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Compare And Contrast Creon And Michael Clayton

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Robert F. Kennedy once quoted Aeschylus saying “we must suffer into truth” as the news of Martin Luther King Jr.’s tragic assassination became true. The play Antigone from the Theban Plays written by Sophocles, tells the story of a king, Creon, who must learn to “suffer into truth” and change. Likewise, in the film Michael Clayton directed by Tony Gilroy, shows a lawyer, Michael Clayton, and his journey to change. Although Michael Clayton and Creon both learn they must “suffer into truth,” Creon’s delayed action condemns his family, while Michael Clayton changes just in time. Both characters experience hubris, hamartia, anagnorisis, and catharsis. Hubris translates into “excessive pride” which is similar to cockiness and arrogance. With hubris a hamartia often happens. Hamartia means a tragic mistake. After this tragic mistake, an anagnorisis, or an eye opening…show more content…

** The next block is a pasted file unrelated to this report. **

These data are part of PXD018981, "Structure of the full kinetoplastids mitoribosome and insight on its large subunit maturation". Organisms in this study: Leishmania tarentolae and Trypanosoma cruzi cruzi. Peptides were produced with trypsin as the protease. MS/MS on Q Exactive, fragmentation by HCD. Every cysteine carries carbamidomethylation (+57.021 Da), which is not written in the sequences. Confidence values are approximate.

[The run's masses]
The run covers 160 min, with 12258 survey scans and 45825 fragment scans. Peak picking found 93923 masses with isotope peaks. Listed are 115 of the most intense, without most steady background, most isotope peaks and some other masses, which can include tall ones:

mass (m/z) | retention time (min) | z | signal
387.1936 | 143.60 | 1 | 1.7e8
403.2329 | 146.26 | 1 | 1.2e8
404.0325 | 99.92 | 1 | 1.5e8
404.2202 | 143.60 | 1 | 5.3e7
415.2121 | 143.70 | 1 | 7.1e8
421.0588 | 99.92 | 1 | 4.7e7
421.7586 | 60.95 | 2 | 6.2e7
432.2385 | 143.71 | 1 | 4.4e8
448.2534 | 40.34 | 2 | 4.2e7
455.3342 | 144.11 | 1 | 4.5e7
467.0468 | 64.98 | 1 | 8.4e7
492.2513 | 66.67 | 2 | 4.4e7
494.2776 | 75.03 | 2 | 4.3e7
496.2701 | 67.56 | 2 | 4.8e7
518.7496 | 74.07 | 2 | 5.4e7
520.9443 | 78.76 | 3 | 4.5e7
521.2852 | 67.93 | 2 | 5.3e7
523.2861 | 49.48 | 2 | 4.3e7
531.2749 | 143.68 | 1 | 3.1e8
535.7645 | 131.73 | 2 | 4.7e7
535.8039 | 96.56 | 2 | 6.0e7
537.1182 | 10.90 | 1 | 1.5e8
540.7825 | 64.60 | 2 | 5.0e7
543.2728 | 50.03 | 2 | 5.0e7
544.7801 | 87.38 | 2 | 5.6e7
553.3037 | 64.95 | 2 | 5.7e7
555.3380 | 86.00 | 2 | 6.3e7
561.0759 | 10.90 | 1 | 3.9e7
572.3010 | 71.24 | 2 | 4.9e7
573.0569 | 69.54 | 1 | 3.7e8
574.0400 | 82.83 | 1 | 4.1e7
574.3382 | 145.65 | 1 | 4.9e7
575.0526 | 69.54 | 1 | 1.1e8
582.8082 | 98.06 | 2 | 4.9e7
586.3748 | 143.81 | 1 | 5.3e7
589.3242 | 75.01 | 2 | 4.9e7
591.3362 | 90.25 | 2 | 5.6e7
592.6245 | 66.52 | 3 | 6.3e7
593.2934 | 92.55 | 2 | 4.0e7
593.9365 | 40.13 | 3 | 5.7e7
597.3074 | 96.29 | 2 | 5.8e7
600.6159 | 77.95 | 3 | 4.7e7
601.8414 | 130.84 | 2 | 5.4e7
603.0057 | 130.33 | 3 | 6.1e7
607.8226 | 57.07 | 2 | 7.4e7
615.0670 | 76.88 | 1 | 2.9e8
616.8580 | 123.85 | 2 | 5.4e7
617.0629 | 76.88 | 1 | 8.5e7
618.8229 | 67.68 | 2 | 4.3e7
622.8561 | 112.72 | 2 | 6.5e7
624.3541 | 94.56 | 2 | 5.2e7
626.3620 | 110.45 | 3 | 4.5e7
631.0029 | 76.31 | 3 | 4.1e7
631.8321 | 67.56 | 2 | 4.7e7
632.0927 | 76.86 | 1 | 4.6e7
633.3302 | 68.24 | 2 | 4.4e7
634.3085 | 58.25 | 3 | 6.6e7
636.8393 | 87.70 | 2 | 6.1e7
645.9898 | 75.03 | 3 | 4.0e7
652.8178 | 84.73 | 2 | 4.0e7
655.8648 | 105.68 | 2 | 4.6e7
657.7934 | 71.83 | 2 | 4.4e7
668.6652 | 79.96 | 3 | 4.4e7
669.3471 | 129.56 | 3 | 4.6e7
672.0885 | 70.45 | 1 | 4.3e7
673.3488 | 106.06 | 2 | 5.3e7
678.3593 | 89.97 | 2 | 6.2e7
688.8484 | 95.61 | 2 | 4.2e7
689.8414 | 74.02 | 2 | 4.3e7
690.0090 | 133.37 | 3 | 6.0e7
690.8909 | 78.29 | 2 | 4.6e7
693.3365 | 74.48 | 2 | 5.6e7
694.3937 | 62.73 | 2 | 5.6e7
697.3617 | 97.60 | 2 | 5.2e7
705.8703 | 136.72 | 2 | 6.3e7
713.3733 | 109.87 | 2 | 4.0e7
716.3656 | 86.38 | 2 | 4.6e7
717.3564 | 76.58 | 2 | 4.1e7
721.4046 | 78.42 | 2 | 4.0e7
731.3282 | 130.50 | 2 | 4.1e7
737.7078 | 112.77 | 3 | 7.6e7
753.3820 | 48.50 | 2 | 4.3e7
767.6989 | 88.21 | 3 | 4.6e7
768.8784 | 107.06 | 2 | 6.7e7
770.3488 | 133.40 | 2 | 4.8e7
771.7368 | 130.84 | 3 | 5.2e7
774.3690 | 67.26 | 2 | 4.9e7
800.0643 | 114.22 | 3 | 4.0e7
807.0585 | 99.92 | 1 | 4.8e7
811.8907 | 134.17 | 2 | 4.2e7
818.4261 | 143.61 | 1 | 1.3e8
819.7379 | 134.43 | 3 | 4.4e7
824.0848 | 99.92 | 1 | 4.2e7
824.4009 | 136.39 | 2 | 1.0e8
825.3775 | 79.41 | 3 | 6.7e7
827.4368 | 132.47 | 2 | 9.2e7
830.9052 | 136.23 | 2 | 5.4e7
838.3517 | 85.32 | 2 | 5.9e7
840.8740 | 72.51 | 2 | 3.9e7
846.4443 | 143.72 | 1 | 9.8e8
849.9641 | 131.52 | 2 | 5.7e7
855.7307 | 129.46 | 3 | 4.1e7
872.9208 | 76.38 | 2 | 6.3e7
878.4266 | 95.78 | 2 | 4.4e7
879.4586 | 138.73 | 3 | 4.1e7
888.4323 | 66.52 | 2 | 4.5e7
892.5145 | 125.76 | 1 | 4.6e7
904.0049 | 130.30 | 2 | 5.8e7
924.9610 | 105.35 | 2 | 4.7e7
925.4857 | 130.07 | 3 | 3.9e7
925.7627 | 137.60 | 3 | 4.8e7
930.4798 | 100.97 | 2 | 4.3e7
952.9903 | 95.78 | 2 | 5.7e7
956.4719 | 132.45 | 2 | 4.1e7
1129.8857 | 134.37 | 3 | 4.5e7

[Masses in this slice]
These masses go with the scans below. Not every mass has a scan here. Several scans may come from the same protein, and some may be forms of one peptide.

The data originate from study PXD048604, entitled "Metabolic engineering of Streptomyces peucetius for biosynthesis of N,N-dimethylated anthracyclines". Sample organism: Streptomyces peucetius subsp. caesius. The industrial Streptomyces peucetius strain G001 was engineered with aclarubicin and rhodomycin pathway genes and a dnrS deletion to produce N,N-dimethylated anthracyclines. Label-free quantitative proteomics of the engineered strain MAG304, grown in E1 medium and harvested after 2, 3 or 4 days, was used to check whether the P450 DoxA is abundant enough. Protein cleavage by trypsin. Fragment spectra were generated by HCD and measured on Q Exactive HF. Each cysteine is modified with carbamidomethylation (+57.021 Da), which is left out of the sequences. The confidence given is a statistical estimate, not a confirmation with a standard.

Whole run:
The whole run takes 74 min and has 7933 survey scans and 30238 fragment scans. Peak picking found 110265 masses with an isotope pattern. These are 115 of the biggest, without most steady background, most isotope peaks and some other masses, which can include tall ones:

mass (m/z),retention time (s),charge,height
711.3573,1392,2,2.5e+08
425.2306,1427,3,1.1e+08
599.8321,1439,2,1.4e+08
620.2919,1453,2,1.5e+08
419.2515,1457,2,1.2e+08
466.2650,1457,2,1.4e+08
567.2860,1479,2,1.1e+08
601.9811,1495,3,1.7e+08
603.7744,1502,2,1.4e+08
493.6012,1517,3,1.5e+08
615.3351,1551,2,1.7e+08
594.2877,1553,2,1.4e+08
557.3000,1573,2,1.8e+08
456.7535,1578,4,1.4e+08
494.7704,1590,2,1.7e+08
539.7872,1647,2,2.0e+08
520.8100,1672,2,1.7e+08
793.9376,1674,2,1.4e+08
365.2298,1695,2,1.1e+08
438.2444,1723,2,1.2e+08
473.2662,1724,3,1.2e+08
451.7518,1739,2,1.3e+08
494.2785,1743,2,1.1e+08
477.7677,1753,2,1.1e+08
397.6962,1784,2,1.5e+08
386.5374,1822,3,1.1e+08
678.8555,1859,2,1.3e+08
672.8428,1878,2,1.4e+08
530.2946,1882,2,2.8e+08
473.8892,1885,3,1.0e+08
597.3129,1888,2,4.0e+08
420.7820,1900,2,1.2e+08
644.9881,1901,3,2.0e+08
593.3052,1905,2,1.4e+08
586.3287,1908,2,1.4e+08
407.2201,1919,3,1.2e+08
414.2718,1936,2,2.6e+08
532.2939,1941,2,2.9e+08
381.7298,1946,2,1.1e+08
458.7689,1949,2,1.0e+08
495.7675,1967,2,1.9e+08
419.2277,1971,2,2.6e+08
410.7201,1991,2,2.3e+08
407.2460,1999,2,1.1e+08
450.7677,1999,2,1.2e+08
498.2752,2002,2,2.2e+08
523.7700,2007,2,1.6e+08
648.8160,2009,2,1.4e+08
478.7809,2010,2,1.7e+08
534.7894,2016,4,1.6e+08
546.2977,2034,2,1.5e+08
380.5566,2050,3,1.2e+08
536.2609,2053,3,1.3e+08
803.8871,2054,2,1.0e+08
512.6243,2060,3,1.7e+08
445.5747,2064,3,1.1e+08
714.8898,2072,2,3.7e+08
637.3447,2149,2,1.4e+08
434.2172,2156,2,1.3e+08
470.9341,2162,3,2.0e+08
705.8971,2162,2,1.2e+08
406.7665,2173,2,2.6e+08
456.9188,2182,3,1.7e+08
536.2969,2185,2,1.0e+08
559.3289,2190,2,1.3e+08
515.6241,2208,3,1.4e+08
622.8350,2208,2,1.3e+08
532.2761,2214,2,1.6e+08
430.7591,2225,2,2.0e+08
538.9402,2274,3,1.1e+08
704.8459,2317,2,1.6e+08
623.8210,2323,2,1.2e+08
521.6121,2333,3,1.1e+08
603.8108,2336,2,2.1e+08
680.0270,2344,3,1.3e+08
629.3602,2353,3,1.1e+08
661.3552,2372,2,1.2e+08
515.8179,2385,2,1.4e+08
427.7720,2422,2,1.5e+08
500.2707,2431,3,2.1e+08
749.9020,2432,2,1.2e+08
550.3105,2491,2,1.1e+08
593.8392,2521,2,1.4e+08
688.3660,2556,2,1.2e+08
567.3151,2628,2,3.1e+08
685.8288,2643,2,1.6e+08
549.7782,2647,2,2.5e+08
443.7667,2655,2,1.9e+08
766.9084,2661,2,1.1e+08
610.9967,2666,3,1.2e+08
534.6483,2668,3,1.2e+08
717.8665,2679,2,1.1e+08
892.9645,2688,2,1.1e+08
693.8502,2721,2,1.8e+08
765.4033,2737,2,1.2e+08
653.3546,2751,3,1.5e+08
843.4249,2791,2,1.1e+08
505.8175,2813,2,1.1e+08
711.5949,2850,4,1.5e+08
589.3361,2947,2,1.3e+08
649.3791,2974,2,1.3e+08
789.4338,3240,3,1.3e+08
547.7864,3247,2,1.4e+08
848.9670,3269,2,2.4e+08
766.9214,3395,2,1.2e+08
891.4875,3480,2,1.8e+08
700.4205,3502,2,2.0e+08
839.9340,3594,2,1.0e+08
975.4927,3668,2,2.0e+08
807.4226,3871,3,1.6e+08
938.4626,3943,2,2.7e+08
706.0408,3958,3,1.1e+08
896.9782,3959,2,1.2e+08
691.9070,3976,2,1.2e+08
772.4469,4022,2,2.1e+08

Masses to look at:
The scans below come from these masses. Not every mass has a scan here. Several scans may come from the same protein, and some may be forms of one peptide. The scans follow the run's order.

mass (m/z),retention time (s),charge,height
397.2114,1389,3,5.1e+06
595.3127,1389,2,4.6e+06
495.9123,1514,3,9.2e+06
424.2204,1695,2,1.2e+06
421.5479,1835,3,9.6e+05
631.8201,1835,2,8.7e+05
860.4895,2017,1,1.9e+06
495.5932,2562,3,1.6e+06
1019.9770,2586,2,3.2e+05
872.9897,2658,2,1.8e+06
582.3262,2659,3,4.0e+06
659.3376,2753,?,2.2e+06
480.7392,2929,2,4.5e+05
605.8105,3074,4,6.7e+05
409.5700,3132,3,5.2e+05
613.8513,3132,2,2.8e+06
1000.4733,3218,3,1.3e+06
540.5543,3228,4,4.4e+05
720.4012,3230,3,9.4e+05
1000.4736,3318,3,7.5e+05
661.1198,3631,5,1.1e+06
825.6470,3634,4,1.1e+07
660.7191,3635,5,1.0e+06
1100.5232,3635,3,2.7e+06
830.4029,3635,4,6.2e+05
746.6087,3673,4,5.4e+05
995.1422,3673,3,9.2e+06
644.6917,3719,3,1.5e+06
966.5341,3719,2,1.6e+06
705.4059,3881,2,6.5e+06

Antigone wants to bury her brother, but Creon will not let her. Creon and Antigone argue back and forth, multiple times Creon would say that his rules are rules. He was arrogant about his kingship and would not allow to bury Antigone’s brother because of his own pride. His pride overruled any and all reasons that Antigone should be allowed to bury the body even if they were good reasons. As Creon is being introduced to the chorus he states that he will not bury Polynices, and he has brainwashed his court of public opinion so much they add to his overweening pride by saying “Your will is law” (132 Sophocles). He tells the public what he says is what goes. This is incredibly arrogant even as a king, but they continue to feed to him his hubirs. Michael Clayton considers himself a fixer or janitor. Early on His job is to fix and clean up anything and everything. He shows off his wealth from fixing so many cases by the fancy car and even the way he treats his clients. This excessive pride leads to hamartia which means a tragic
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